By Tim Krohn
---- — MANKATO — Some Mankato residents have set up a petition on the White House website calling for a posthumous pardon of the 38 Dakota executed in Mankato more than 150 years ago.
But as with many things involved in the aftermath of the U.S.-Dakota War, the quest for a pardon is controversial, with some Dakota viewing it as an admission native Americans were criminals.
Mankato City Councilman Jack Considine said he was unsettled when, leading up to the 150th anniversary in 2012, the city was considering a memorial to the 38 and received negative feedback from some.
"We had a number of people stand up and say we shouldn't do it because these guys were convicted criminals."
Considine said he began to better research the trials of the Dakota. "I was kind of shocked to find that on average the trials lasted only 3 to 5 minutes and there was no defense allowed."
So Considine, working with the local Mahkato Mdewakanton Association, which helps coordinate the annual powwow, created a petition and posted it to the "We the People" White House website. President Obama developed the site to allow citizens to post petitions and he responds to them if a certain threshold of support exists.
Gwen Westerman, an English professor at Minnesota State University and a member of the Dakota, agrees the trials were a sham but opposes a pardon.
"In terms of a presidential pardon — that's a forgiveness of a crime. Those men were protecting our grandmothers, they were protecting our homeland. So for many of us that is not a crime," she said.
Westerman said she came to the conclusion a few years ago when there was an effort to pardon We-Chank-Wash-ta-don-pee, often called Chaska, who had his sentence commuted by President Abraham Lincoln but died on the gallows with the other Dakota the day after Christmas 1862.
"I realized it isn't the Dakota people who need to be pardoned, in the largest sense of the word," Westerman said.
Rather than well-intentioned gestures that effectively admit guilt on the part of the Dakota, Westerman thinks a deeper understanding of history would be more beneficial.
"It's a matter of ongoing learning and understanding. The people need to know the history and not the urban legends associated with the war in 1862."
Regardless of anyone's position on a pardon, the petition is not going to rise to the level of presidential attention, barring an astounding viral campaign in the next week.
Under rules of the site, petitions don't get reviewed by the president unless they get at least 100,000 signatures.
The Dakota pardon petition is nearly 99,500 short of that goal, a goal that must be reached by the end of the month.
(To find the petition go to: https://petitions.whitehouse.gov/ — then click on "open Petitions," then near the top center-right of the page click "search" and type in "Dakota 38.")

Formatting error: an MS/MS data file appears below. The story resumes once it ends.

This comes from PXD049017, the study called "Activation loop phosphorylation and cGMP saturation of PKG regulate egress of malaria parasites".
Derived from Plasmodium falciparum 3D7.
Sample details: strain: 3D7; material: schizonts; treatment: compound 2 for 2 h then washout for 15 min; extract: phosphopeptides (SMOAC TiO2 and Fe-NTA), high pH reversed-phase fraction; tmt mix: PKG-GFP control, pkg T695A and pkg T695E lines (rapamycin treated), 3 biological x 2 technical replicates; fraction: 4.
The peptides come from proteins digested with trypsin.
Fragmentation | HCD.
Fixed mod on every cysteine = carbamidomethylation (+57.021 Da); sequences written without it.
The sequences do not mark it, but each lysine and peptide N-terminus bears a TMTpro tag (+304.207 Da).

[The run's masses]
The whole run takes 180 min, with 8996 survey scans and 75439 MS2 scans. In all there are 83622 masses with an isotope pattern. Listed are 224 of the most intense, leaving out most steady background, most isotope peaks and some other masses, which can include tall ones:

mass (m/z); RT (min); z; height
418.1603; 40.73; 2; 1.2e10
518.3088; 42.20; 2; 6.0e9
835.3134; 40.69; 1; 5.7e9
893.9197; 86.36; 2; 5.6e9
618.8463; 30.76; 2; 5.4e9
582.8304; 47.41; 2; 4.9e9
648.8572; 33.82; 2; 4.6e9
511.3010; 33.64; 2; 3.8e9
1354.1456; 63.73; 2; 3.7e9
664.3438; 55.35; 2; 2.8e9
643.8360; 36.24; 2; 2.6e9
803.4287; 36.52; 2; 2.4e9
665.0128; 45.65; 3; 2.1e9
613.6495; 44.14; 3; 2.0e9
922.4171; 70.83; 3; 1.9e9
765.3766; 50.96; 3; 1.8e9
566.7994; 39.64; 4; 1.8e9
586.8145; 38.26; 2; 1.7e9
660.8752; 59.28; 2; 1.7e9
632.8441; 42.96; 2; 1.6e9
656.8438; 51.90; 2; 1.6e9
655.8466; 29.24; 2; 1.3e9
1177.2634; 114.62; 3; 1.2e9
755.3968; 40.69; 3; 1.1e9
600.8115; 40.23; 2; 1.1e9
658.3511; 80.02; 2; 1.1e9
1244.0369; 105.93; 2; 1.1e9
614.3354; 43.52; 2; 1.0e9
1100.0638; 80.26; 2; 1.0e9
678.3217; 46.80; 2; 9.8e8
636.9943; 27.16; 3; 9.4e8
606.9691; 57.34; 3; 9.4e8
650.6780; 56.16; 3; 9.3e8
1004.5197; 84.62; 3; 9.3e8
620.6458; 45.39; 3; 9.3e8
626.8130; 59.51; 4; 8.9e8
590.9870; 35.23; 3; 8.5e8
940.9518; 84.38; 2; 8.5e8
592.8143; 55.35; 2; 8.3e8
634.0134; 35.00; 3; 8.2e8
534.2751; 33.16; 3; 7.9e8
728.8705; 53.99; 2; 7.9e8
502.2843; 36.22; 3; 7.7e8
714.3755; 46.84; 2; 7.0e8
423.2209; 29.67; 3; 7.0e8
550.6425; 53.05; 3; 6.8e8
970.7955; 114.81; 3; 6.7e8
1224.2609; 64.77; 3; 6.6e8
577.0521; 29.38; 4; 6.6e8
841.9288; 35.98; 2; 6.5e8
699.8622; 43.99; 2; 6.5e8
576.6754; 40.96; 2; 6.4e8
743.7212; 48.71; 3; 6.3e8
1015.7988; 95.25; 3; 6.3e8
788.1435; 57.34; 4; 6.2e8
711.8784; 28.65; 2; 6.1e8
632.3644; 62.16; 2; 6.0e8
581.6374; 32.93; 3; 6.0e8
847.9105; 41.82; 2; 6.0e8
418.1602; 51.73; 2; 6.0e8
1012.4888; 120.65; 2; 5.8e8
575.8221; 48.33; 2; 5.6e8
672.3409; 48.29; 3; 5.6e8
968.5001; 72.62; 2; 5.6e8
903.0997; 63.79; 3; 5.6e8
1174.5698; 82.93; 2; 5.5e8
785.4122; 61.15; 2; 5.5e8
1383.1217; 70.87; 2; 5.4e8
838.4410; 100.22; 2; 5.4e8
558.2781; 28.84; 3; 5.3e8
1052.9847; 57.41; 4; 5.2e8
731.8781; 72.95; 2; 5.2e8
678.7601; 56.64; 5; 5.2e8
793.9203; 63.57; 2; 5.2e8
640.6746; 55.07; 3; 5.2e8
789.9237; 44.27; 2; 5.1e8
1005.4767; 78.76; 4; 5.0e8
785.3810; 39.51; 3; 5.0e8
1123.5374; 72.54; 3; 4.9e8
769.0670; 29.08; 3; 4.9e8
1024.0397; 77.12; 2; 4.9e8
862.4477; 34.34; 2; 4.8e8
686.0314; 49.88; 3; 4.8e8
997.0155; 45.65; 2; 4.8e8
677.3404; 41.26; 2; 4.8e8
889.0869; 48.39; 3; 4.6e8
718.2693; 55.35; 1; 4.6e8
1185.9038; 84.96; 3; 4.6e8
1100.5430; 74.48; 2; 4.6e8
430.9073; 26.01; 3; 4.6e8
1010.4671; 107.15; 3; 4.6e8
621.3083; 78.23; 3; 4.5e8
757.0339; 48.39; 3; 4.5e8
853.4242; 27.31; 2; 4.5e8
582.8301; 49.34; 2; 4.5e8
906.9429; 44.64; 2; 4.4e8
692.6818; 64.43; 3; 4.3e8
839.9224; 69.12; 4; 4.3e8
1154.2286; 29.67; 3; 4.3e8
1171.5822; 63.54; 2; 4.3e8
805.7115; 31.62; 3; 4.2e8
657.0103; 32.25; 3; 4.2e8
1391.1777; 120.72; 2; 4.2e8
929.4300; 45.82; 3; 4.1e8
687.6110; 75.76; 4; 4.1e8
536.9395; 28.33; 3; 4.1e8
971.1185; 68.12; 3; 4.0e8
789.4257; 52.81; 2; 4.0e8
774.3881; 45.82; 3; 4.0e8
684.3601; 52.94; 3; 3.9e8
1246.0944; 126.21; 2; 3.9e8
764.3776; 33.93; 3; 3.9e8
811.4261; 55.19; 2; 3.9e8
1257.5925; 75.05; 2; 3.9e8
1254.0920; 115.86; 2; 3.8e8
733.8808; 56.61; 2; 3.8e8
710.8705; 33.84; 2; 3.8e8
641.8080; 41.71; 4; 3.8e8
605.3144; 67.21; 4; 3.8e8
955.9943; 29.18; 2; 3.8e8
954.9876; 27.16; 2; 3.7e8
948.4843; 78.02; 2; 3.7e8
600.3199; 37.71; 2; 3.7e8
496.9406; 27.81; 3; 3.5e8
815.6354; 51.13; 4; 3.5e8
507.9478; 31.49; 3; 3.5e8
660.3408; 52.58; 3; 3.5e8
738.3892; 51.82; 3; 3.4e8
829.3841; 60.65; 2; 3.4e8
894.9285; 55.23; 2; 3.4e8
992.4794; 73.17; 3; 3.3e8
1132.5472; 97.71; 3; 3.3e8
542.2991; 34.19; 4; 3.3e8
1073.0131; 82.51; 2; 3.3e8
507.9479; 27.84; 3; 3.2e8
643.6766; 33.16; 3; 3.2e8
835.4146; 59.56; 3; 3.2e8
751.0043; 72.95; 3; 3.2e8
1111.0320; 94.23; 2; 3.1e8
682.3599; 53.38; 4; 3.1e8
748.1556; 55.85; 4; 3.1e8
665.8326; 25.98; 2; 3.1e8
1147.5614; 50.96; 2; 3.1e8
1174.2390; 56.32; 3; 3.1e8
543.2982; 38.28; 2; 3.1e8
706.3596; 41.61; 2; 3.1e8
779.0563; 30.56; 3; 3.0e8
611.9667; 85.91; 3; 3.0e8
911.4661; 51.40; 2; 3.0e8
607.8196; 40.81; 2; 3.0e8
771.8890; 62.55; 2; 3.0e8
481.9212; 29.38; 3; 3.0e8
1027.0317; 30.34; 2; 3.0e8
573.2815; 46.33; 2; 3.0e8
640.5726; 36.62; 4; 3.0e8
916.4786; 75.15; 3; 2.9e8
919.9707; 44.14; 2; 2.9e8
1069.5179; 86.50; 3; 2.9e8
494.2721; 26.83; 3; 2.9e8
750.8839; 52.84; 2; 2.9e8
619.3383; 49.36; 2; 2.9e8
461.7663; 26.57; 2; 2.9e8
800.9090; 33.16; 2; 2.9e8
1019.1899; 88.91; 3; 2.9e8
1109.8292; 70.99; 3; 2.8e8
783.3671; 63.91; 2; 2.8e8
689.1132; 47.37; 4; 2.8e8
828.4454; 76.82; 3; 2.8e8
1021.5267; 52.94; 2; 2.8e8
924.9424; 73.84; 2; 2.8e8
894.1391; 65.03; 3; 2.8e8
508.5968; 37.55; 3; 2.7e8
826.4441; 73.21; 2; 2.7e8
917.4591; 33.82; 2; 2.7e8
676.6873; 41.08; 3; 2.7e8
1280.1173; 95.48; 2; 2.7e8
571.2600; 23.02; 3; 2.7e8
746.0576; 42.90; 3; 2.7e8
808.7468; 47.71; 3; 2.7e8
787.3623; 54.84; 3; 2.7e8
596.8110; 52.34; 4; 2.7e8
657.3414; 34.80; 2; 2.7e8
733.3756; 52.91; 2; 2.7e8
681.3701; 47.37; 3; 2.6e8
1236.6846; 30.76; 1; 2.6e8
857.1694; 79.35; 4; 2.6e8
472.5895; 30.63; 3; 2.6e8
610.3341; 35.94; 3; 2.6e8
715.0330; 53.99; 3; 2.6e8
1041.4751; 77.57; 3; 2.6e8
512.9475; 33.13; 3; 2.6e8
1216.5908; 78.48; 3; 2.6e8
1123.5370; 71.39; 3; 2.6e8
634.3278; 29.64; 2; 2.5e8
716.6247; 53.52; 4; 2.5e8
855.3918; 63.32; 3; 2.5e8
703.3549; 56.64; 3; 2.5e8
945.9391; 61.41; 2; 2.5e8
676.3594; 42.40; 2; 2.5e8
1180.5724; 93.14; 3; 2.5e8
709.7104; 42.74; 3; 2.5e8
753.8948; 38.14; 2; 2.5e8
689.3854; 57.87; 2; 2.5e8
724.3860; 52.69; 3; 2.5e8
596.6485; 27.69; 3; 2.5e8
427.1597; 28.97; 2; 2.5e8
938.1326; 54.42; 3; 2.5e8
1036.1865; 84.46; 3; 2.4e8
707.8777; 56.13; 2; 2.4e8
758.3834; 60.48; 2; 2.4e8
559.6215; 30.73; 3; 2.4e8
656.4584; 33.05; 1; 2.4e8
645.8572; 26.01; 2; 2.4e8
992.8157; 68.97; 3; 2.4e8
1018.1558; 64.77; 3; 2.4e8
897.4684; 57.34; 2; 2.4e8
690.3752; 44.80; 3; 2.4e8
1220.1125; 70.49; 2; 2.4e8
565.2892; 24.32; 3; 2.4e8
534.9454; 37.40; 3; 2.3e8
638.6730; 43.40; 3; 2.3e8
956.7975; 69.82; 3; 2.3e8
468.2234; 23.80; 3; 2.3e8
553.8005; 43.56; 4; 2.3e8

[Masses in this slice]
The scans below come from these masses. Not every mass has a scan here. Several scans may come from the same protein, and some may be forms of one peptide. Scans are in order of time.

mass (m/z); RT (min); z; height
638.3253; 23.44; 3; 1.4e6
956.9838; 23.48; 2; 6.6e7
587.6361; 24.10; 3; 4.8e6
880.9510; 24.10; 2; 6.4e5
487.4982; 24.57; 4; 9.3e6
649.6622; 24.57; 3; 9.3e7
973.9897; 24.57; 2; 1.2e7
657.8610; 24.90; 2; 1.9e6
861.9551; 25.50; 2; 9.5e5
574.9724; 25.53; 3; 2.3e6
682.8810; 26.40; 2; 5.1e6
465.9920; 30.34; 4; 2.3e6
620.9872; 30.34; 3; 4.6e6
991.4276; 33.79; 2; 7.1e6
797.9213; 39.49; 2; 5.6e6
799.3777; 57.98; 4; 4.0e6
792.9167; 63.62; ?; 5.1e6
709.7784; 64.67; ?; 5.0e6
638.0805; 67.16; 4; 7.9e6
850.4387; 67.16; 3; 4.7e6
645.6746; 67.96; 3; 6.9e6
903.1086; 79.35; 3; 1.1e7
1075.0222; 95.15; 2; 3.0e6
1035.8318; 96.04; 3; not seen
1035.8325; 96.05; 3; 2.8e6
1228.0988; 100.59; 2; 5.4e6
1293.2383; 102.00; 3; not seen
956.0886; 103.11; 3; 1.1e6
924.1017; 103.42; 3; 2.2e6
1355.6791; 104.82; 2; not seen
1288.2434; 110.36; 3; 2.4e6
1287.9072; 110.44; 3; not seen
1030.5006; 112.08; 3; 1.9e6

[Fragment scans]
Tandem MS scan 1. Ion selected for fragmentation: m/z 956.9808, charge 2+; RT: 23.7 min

Still, Considine said the petition gets support when word gets out about it. Signers of the petition include St. Paul Mayor Chris Coleman and other elected officials around the state.
On Sept. 28, 1862, two days after the surrender at Camp Release, a commission of military officers established by Henry Sibley began trying Dakota men accused of participating in the war. Several weeks later the trials were moved to the Lower Agency.
As weeks passed, cases were handled with increasing speed. On Nov. 5, the commission completed its work: 392 prisoners were tried, 303 were sentenced to death, and 16 were given prison terms.
President Lincoln and government lawyers then reviewed the trial transcripts of all 303 men.
When only two men were found guilty of rape, Lincoln expanded the criteria to include those who had participated in “massacres” of civilians rather than just “battles.” He then made his final decision, and forwarded a list of 39 names to Sibley.
By any standards, the trials were rushed, the evidence was sparse, the defendants unrepresented and most were condemned for simply fighting in battle, not war crimes.
But what about the 38 who were ultimately executed following President Lincoln’s order?
Historian and attorney Walt Bachman argues that while there were obvious problems with the trials, those who were sentenced to death would have been found guilty of either rape or killing noncombatants in a fair trial.
In a 1990 article in the Stanford Law Review — “A study of Military Injustice” — University of Minnesota law professor Carol Chomsky wrote of the myriad problems with the way the military trials were handled.
Chomsky notes that the Dakota were recognized as a sovereign nation and had the right to declare war. Therefore, they should not have been condemned for fighting in a war with the U.S. — unless they overstepped the bounds of proper warfare.
Legal and military precedent, she noted, dictated that individual Dakota who committed acts that were more personally motivated and outside the sphere of the war — such as committing rape, robbery or killing a civilian — should be tried in state or federal criminal court — not in a military court as the Dakota were.
Judging whether the Dakota acted according to accepted rules of warfare or committed crimes is murky. Dakota who killed soldiers, or even citizen militia such as those in the siege of New Ulm, would be within the rules of warfare.
But the killing of noncombatants “is more problematic,” Chomsky wrote. The Dakota did kill many noncombatants, including women and children — something American and European custom would clearly view as a war crime.
But Chomsky noted that in 1862, the customs and history of Indian warfare were clearly different. “In intertribal Indian wars almost all members of the enemy nation — including women and children — were legitimate targets of attack and captives were rarely taken.”
From the Dakota viewpoint — based on their history as a sovereign nation — the killing of noncombatants was within accepted rules of warfare.